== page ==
If there has been any day on the trip so far where sods law has had its way, it had to be today! After the last few days of thick fog stopping us doing pretty much everything that requires the boat to move or the helicopter to fly, today it ‘dawned’ bright and clear. The plans were quickly decided that today we would finally get the work done on the glacier in the Petermann Fjord. The glacier is peculiar in the fact that it loses the majority of its mass through melting rather than through calving ice bergs. We hoped to locate the position of any freshwater outflows from the glacier (resulting from its melting), and whether these mapped to the locations of inverted valleys on the underside of the ice which have been indentified by glaciologists.
However, it was when the ice recon flight returned that sods law struck; the way into the Petermann Fjord had become block with ice too thick for the ship to break through! The southerly winds which had been blowing for the last few days had caused the ice to stop drifting south and instead made it drift northwards and too the right (result of Ekman transport), right into were we wanted to go! Typical!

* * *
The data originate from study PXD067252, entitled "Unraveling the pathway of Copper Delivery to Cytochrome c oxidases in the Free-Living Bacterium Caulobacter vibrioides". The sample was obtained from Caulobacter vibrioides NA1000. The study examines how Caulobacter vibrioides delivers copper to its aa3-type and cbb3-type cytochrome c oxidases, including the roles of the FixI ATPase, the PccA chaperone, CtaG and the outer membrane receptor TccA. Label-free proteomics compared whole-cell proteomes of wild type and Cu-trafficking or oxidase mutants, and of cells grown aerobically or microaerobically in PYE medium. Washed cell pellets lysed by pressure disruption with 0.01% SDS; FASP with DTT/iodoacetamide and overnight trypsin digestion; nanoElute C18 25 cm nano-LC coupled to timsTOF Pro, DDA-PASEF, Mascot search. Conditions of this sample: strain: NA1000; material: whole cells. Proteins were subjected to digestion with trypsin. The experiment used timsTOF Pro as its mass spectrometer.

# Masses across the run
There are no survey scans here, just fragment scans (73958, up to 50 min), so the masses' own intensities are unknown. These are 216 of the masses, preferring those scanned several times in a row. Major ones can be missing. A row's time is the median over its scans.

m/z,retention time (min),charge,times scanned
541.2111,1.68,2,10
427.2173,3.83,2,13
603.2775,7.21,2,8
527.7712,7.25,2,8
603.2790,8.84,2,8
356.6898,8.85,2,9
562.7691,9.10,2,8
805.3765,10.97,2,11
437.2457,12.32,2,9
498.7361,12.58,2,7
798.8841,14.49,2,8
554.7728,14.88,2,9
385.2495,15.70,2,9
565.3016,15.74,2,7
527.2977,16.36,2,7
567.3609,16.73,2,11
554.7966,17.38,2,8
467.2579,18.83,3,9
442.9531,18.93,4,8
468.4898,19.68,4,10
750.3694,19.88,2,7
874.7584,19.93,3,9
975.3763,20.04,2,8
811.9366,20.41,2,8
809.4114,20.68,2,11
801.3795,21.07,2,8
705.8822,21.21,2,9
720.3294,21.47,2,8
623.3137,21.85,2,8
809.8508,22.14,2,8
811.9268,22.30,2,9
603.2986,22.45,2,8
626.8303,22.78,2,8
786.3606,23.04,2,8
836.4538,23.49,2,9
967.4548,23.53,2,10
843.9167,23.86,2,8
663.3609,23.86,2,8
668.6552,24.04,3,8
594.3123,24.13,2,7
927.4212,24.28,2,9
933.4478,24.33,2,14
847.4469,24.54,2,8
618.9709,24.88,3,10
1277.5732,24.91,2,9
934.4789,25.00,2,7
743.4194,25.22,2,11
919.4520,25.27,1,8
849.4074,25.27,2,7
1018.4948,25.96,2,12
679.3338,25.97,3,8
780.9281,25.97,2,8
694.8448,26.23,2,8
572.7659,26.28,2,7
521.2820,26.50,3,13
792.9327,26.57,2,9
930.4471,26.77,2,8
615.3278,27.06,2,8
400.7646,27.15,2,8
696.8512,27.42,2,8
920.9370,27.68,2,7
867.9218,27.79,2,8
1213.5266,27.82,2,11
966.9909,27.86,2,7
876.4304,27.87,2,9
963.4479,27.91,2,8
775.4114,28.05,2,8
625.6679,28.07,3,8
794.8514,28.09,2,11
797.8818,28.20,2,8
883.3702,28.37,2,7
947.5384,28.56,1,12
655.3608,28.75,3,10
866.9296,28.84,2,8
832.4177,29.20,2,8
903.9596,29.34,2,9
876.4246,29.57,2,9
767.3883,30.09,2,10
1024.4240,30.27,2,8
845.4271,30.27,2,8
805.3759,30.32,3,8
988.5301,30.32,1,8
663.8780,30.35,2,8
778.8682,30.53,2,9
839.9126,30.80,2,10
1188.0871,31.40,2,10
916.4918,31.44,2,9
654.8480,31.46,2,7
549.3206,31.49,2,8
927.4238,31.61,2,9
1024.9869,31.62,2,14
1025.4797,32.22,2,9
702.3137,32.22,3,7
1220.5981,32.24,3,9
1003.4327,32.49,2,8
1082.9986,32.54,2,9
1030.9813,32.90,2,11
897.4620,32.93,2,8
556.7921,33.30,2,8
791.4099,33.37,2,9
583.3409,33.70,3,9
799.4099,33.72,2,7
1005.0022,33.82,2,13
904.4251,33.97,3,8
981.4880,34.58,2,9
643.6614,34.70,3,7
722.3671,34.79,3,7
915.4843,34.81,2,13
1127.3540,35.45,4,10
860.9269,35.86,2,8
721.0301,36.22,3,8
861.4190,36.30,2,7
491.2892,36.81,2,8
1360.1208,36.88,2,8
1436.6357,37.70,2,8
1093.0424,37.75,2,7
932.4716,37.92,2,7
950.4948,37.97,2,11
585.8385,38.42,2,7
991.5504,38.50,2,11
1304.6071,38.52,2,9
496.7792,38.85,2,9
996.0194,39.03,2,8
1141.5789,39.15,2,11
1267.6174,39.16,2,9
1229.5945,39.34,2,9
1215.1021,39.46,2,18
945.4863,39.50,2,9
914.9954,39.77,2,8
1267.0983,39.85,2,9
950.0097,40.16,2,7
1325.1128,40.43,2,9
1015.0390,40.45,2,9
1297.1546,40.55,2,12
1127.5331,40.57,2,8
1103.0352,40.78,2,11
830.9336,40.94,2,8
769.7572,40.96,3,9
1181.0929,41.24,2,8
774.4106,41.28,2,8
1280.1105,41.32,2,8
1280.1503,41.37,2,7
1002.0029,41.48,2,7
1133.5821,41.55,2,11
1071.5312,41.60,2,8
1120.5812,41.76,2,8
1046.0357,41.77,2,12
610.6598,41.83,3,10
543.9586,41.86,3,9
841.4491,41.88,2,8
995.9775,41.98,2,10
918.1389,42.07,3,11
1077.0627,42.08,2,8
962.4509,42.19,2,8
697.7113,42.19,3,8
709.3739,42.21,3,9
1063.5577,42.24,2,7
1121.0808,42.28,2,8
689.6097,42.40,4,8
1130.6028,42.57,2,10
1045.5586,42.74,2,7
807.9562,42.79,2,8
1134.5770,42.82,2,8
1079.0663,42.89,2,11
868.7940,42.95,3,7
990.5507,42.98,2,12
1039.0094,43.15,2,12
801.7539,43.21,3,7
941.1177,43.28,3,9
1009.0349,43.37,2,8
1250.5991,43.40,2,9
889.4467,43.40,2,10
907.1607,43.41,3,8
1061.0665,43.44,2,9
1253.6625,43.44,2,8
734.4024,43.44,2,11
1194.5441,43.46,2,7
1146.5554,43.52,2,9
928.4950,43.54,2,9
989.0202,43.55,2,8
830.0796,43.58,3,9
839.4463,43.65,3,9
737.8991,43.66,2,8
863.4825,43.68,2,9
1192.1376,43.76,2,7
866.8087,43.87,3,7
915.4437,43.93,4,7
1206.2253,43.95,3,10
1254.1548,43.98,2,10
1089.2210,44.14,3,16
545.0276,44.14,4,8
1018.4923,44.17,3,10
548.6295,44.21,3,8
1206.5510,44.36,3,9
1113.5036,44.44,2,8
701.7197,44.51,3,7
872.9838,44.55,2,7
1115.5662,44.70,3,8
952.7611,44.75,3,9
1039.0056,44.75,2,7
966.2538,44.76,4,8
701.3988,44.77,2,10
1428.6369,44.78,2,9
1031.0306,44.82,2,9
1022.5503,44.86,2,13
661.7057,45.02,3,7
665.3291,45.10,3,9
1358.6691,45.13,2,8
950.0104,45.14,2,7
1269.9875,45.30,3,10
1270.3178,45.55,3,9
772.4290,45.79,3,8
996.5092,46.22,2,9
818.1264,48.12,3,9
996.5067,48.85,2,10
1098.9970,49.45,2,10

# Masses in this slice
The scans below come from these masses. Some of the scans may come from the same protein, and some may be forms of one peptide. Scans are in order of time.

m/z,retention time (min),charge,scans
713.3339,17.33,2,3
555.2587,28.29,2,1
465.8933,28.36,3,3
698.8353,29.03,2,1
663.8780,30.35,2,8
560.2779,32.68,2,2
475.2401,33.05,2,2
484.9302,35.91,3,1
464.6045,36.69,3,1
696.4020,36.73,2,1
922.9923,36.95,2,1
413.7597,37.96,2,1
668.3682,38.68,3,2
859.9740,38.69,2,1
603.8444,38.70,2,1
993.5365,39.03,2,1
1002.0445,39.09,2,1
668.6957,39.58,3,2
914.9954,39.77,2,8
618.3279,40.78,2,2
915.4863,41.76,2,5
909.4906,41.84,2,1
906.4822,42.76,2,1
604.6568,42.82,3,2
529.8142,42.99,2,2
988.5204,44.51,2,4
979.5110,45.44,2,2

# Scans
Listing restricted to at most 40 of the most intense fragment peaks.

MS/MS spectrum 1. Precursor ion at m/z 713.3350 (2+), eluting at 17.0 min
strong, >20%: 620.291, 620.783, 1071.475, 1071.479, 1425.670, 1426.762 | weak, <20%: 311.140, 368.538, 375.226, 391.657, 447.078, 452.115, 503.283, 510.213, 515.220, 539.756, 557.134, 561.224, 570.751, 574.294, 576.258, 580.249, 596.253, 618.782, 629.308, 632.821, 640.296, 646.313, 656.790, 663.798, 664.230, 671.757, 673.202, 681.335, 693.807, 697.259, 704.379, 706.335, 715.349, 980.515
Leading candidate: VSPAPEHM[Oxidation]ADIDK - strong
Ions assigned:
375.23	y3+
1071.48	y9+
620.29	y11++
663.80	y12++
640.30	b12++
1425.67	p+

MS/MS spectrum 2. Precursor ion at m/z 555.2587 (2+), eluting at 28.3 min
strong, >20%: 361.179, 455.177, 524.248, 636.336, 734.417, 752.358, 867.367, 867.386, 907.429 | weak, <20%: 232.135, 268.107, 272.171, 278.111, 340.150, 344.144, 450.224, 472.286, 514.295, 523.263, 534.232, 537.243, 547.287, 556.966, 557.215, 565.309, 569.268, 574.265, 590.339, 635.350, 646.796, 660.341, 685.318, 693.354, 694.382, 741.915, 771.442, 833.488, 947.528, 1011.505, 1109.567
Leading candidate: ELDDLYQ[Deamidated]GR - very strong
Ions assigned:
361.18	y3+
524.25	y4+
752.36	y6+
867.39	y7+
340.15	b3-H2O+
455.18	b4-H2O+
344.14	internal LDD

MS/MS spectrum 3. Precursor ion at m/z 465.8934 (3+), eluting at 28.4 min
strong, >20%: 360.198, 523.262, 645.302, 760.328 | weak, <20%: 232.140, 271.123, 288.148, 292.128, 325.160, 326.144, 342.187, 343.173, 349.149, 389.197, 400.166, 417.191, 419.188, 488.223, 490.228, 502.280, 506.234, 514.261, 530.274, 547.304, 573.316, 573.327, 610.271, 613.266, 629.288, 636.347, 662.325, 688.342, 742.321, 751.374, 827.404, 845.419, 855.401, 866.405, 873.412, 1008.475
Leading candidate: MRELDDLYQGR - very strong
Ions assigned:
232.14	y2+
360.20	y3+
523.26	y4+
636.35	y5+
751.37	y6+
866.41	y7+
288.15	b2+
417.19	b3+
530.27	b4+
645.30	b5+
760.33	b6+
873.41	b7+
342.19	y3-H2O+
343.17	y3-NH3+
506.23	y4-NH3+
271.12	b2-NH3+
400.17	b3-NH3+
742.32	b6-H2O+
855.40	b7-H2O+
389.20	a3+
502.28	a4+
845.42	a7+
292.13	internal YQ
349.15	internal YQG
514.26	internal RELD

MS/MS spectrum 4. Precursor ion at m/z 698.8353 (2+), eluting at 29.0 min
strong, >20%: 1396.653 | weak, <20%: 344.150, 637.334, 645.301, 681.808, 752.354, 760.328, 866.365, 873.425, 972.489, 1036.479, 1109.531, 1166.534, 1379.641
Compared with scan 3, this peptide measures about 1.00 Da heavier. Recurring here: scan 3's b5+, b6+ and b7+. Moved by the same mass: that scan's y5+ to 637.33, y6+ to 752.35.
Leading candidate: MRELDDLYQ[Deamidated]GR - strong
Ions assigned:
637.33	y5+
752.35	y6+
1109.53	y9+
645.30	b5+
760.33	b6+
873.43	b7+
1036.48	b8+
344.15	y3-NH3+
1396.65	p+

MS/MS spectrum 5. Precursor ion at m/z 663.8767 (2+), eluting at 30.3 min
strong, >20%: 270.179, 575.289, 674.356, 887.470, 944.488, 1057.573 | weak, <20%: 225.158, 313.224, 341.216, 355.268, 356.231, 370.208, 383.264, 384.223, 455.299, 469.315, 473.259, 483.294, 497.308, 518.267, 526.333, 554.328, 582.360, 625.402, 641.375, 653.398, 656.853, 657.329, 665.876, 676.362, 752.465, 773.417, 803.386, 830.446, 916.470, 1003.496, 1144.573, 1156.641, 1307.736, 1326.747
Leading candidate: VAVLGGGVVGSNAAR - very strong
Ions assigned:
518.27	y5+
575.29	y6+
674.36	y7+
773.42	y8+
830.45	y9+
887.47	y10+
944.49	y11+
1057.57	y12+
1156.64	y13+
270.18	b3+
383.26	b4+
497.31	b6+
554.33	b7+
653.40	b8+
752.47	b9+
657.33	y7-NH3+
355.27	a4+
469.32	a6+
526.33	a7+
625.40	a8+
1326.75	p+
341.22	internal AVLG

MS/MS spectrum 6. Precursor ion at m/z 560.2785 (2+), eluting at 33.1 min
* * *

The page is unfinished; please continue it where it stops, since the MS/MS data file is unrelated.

So instead of spending the day next to a glacier, the boat turned south and started to head back down the Strait towards the transect were we plan to re-deploy all the moorings. Before leaving we completed another seven station CTD section with water samples. My fingers very quickly became blocks of ice and I was very relived when it finished and I could finally crawl into bed at 2.30am.
News Flash!! News Flash (19th August – I am writing a day behind) – the ice conditions shown by the satellite appear to have cleared enough for us to get into the glacier – I am off to find out what’s going on!